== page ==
In 1903 the Carnegie Library opened in Washington, DC. The beautiful beaux arts structure was the first public building in the city to welcome people of all races and was “dedicated to the diffusion of knowledge,” as inscribed on its facade. It was funded by Andrew Carnegie, the Gilded Age steel tycoon who gave millions of dollars to build nearly 1,700 free public libraries across the United States. More than a century later, a large chunk of the DC building, no longer a library, is getting a second act as an Apple store — well, not a “store,” exactly.
“It’s funny, we actually don’t call them ‘stores’ anymore,” Angela Ahrendts, senior vice president of retail, said during Apple’s annual product announcement event Tuesday. “We call them ‘town squares’ because they’re gathering places for 500 million people who visit us every year — places where everyone’s welcome, and where all of Apple comes together.”
Twitter erupted at that comment. Many were rankled to hear an $815 billion multinational corporation equate a space synonymous with democracy with a store that sells $999 phones. But the use of the term “town square” illustrates something bigger than a questionable branding strategy by Apple. It highlights the tension in Silicon Valley companies’ increasing tendency to make their buildings — from their stores to their headquarters — look more open, more inclusive, and more like part of cities. It’s not just Apple. Facebook and Twitter have done it too. Projecting the appearance of transparency, but not always the reality of it, is how the tech industry sells itself to customers and politicians alike.
When tech companies discuss privately owned, public-looking spaces in civic-minded terms like “town squares,” “it makes them sound inclusive and open in theory,” said Allison Arieff, the editorial director of SPUR, an urban think tank and advocacy group, who also writes about urban planning and design for the New York Times. “But then you see in practice that that’s not really the case.”
Being in a city, or even somewhere that just feels sort of like a city, is good for business. The tech industry is recognizing that many young employees prefer to live and work in dense, walkable areas. And while suburban malls are dying, that’s not the case for outdoor “lifestyle centers” that try to blend into city streets and mix retail stores with restaurants and bars. “Public space is hot,” said Jerold Kayden, an urban planning and design professor at Harvard University and author of Privately Owned Public Space: The New York City Experience. “Companies are recognizing that somehow going beyond the immediate brand and being something larger, more aspirational, can be helpful.”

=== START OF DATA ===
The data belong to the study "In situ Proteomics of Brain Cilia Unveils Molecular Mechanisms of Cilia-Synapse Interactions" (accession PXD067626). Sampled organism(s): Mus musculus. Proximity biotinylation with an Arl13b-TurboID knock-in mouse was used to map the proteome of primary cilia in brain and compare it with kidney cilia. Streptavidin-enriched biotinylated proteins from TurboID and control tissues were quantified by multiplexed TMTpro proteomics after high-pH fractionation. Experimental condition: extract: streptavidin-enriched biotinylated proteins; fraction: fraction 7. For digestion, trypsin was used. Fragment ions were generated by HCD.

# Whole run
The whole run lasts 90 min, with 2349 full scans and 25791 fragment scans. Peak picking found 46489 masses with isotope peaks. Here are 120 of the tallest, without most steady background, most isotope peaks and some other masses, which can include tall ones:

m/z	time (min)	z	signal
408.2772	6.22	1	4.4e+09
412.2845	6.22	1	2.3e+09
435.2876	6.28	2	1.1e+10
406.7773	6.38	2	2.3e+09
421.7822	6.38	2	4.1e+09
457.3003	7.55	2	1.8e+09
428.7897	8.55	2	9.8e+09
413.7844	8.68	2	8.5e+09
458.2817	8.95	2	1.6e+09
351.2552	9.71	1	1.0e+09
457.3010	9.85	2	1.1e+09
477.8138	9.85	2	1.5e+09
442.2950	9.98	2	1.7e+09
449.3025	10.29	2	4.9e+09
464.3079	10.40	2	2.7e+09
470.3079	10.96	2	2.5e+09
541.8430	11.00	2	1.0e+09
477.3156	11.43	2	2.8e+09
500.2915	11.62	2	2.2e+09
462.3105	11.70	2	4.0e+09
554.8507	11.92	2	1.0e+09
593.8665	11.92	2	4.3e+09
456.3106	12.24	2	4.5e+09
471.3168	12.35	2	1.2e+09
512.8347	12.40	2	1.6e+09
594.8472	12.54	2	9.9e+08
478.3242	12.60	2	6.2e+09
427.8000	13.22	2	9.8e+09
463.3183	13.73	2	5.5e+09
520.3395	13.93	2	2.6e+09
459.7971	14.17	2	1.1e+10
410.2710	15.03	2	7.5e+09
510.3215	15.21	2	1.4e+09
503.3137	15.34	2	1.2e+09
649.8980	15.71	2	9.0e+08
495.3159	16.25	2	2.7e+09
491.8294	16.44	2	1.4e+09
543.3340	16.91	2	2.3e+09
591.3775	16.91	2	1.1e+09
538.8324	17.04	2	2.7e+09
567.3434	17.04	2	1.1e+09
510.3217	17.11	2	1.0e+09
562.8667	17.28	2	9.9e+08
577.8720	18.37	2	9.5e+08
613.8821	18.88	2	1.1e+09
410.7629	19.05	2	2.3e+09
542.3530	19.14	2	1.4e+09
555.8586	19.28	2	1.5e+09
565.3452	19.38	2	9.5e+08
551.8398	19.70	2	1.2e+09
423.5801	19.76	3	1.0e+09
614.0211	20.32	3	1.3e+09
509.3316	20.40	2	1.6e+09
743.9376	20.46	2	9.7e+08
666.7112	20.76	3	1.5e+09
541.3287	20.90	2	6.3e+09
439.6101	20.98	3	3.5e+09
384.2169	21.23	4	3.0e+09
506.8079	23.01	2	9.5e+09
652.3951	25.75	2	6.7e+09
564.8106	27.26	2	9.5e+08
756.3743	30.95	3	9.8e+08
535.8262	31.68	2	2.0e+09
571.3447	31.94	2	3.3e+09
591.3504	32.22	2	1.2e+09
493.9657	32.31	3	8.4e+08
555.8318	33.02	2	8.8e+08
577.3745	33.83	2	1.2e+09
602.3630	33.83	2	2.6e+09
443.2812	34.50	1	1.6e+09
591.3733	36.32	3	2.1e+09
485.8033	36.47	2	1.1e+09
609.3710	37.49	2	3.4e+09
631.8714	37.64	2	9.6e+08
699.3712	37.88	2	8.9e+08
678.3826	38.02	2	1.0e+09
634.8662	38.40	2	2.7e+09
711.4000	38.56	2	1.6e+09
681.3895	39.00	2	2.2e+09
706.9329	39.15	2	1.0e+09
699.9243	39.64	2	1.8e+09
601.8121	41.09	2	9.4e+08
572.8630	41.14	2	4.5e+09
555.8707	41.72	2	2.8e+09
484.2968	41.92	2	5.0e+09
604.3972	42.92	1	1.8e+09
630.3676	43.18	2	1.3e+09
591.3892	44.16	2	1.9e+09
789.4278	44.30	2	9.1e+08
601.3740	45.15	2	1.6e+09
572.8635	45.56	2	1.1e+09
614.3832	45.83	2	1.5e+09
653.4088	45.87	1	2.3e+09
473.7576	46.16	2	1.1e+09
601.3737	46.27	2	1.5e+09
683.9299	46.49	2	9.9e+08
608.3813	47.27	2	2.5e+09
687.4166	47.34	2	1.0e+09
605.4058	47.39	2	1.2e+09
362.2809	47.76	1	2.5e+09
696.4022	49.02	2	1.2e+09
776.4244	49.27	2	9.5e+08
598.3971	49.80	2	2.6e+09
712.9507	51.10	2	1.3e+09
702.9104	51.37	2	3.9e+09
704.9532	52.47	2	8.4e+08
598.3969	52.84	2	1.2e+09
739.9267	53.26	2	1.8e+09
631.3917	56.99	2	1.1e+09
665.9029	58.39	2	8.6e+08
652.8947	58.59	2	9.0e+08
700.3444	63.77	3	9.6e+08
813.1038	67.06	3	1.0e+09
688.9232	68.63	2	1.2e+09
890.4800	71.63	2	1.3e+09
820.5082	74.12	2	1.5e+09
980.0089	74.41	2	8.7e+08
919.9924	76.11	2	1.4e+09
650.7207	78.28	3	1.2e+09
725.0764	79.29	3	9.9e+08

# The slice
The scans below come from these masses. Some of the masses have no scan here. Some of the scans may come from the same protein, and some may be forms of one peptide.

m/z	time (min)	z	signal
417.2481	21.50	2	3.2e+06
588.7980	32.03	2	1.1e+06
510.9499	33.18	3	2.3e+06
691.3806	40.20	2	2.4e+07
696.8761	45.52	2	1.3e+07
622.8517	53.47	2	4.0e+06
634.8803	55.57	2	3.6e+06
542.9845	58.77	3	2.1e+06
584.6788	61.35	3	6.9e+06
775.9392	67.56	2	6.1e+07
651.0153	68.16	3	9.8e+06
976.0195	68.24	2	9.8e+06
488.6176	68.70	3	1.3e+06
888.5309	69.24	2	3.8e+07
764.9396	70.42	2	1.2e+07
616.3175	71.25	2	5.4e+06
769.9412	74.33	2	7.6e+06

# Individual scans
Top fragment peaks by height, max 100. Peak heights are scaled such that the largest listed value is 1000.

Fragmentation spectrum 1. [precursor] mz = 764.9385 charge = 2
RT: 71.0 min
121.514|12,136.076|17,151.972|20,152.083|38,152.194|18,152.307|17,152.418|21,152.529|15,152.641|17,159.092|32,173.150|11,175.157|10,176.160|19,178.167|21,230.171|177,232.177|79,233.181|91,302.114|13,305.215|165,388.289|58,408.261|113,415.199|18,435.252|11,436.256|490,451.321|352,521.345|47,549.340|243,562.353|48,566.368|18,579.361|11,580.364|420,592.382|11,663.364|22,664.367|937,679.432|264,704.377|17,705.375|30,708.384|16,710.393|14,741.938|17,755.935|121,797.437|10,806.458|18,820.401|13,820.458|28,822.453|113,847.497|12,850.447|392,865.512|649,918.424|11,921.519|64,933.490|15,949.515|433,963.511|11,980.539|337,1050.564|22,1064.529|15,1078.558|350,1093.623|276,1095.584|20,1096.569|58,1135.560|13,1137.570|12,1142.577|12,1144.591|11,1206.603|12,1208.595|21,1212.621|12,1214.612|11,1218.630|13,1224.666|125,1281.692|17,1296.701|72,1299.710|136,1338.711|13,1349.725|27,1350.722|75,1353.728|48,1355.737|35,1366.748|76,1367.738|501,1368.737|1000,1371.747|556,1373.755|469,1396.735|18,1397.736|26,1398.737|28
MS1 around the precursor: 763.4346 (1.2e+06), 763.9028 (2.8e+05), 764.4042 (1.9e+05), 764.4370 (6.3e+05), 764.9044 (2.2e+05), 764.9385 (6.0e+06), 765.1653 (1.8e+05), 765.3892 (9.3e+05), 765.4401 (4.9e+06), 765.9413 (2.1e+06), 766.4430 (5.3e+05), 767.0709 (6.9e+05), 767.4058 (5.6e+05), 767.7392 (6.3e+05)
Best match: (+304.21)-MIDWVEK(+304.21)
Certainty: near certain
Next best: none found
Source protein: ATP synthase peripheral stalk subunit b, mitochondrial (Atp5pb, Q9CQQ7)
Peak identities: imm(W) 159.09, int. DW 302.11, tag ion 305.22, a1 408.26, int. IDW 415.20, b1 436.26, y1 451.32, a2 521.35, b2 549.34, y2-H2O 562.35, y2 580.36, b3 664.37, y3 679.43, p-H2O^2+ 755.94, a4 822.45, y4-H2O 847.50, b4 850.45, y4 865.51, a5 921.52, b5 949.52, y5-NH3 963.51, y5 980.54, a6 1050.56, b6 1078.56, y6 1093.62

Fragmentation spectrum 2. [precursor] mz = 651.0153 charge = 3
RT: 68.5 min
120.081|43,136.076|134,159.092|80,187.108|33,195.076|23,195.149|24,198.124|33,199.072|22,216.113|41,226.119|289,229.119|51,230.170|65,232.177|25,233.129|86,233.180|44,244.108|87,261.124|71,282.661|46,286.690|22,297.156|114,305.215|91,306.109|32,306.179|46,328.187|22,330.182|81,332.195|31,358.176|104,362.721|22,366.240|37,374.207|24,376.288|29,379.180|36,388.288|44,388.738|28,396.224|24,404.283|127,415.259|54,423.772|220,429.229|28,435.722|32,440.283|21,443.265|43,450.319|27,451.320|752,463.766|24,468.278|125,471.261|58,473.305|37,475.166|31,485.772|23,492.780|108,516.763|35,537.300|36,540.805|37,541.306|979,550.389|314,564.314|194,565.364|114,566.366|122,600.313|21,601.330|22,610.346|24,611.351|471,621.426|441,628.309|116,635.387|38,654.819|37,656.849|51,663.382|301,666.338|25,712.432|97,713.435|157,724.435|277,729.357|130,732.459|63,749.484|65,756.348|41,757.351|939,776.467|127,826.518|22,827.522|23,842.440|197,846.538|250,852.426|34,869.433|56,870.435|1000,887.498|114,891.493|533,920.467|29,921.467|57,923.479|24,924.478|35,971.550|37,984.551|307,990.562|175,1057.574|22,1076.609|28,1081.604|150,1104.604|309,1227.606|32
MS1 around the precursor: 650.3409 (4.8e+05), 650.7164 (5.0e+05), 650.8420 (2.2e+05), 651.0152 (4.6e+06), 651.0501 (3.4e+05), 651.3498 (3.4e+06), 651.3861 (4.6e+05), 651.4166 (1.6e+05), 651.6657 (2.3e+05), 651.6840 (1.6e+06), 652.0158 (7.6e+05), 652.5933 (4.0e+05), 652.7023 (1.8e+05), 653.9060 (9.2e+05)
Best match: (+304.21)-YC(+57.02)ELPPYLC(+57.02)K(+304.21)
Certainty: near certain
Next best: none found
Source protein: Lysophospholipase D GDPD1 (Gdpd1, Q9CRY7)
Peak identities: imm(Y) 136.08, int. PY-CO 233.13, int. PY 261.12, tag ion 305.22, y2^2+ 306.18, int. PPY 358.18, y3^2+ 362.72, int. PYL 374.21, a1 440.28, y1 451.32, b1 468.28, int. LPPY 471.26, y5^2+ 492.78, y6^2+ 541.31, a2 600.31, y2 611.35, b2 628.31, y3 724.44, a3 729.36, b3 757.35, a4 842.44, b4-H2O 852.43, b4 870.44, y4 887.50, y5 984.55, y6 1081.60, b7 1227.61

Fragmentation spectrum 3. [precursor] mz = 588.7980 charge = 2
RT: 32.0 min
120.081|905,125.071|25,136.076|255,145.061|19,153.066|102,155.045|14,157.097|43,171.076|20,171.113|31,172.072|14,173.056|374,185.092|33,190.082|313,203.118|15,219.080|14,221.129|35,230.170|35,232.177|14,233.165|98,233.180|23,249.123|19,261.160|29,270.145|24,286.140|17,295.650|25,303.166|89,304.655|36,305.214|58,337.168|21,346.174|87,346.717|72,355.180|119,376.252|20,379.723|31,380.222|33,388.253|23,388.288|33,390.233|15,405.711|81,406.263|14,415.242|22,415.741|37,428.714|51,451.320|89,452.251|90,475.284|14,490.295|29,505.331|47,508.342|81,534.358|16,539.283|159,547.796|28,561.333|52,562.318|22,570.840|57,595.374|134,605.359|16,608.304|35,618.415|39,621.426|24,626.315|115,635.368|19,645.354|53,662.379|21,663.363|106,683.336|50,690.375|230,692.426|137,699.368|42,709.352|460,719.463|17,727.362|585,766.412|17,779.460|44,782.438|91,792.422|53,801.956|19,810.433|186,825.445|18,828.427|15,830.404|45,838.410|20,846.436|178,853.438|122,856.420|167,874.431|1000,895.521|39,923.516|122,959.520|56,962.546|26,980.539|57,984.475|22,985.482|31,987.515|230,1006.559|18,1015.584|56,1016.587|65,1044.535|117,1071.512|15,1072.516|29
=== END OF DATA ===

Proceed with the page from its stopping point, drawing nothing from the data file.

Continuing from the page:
Long known for its glass-and-aluminum aesthetic, Apple is now adding a dose of urbanism to its flagship stores. The location that opened last year in San Francisco’s Union Square — an actual public square — contains the classic features of civic life: a plaza with outdoor seating, free Wi-Fi, and greenery inside and out (the Genius Bar is now a tree-filled Genius Grove). There’s a boardroom where local entrepreneurs can schedule meetings, and event spaces for music performances and “Today at Apple” classes on how to make the most of your Apple devices. Renderings indicate similar designs for future “town squares” in locations linked with civic life: in Chicago, overlooking the Chicago River; in a historic building on Paris’s Champs-Élysées; and beneath Piazza Liberty in Milan, Italy. If you wandered onto one of these plazas, you might not immediately realize you’d entered Apple territory. You might not even feel the need to buy anything. “Come in and relax, meet up with friends, or just listen to a local artist on the weekends,” Ahrendts said on Tuesday.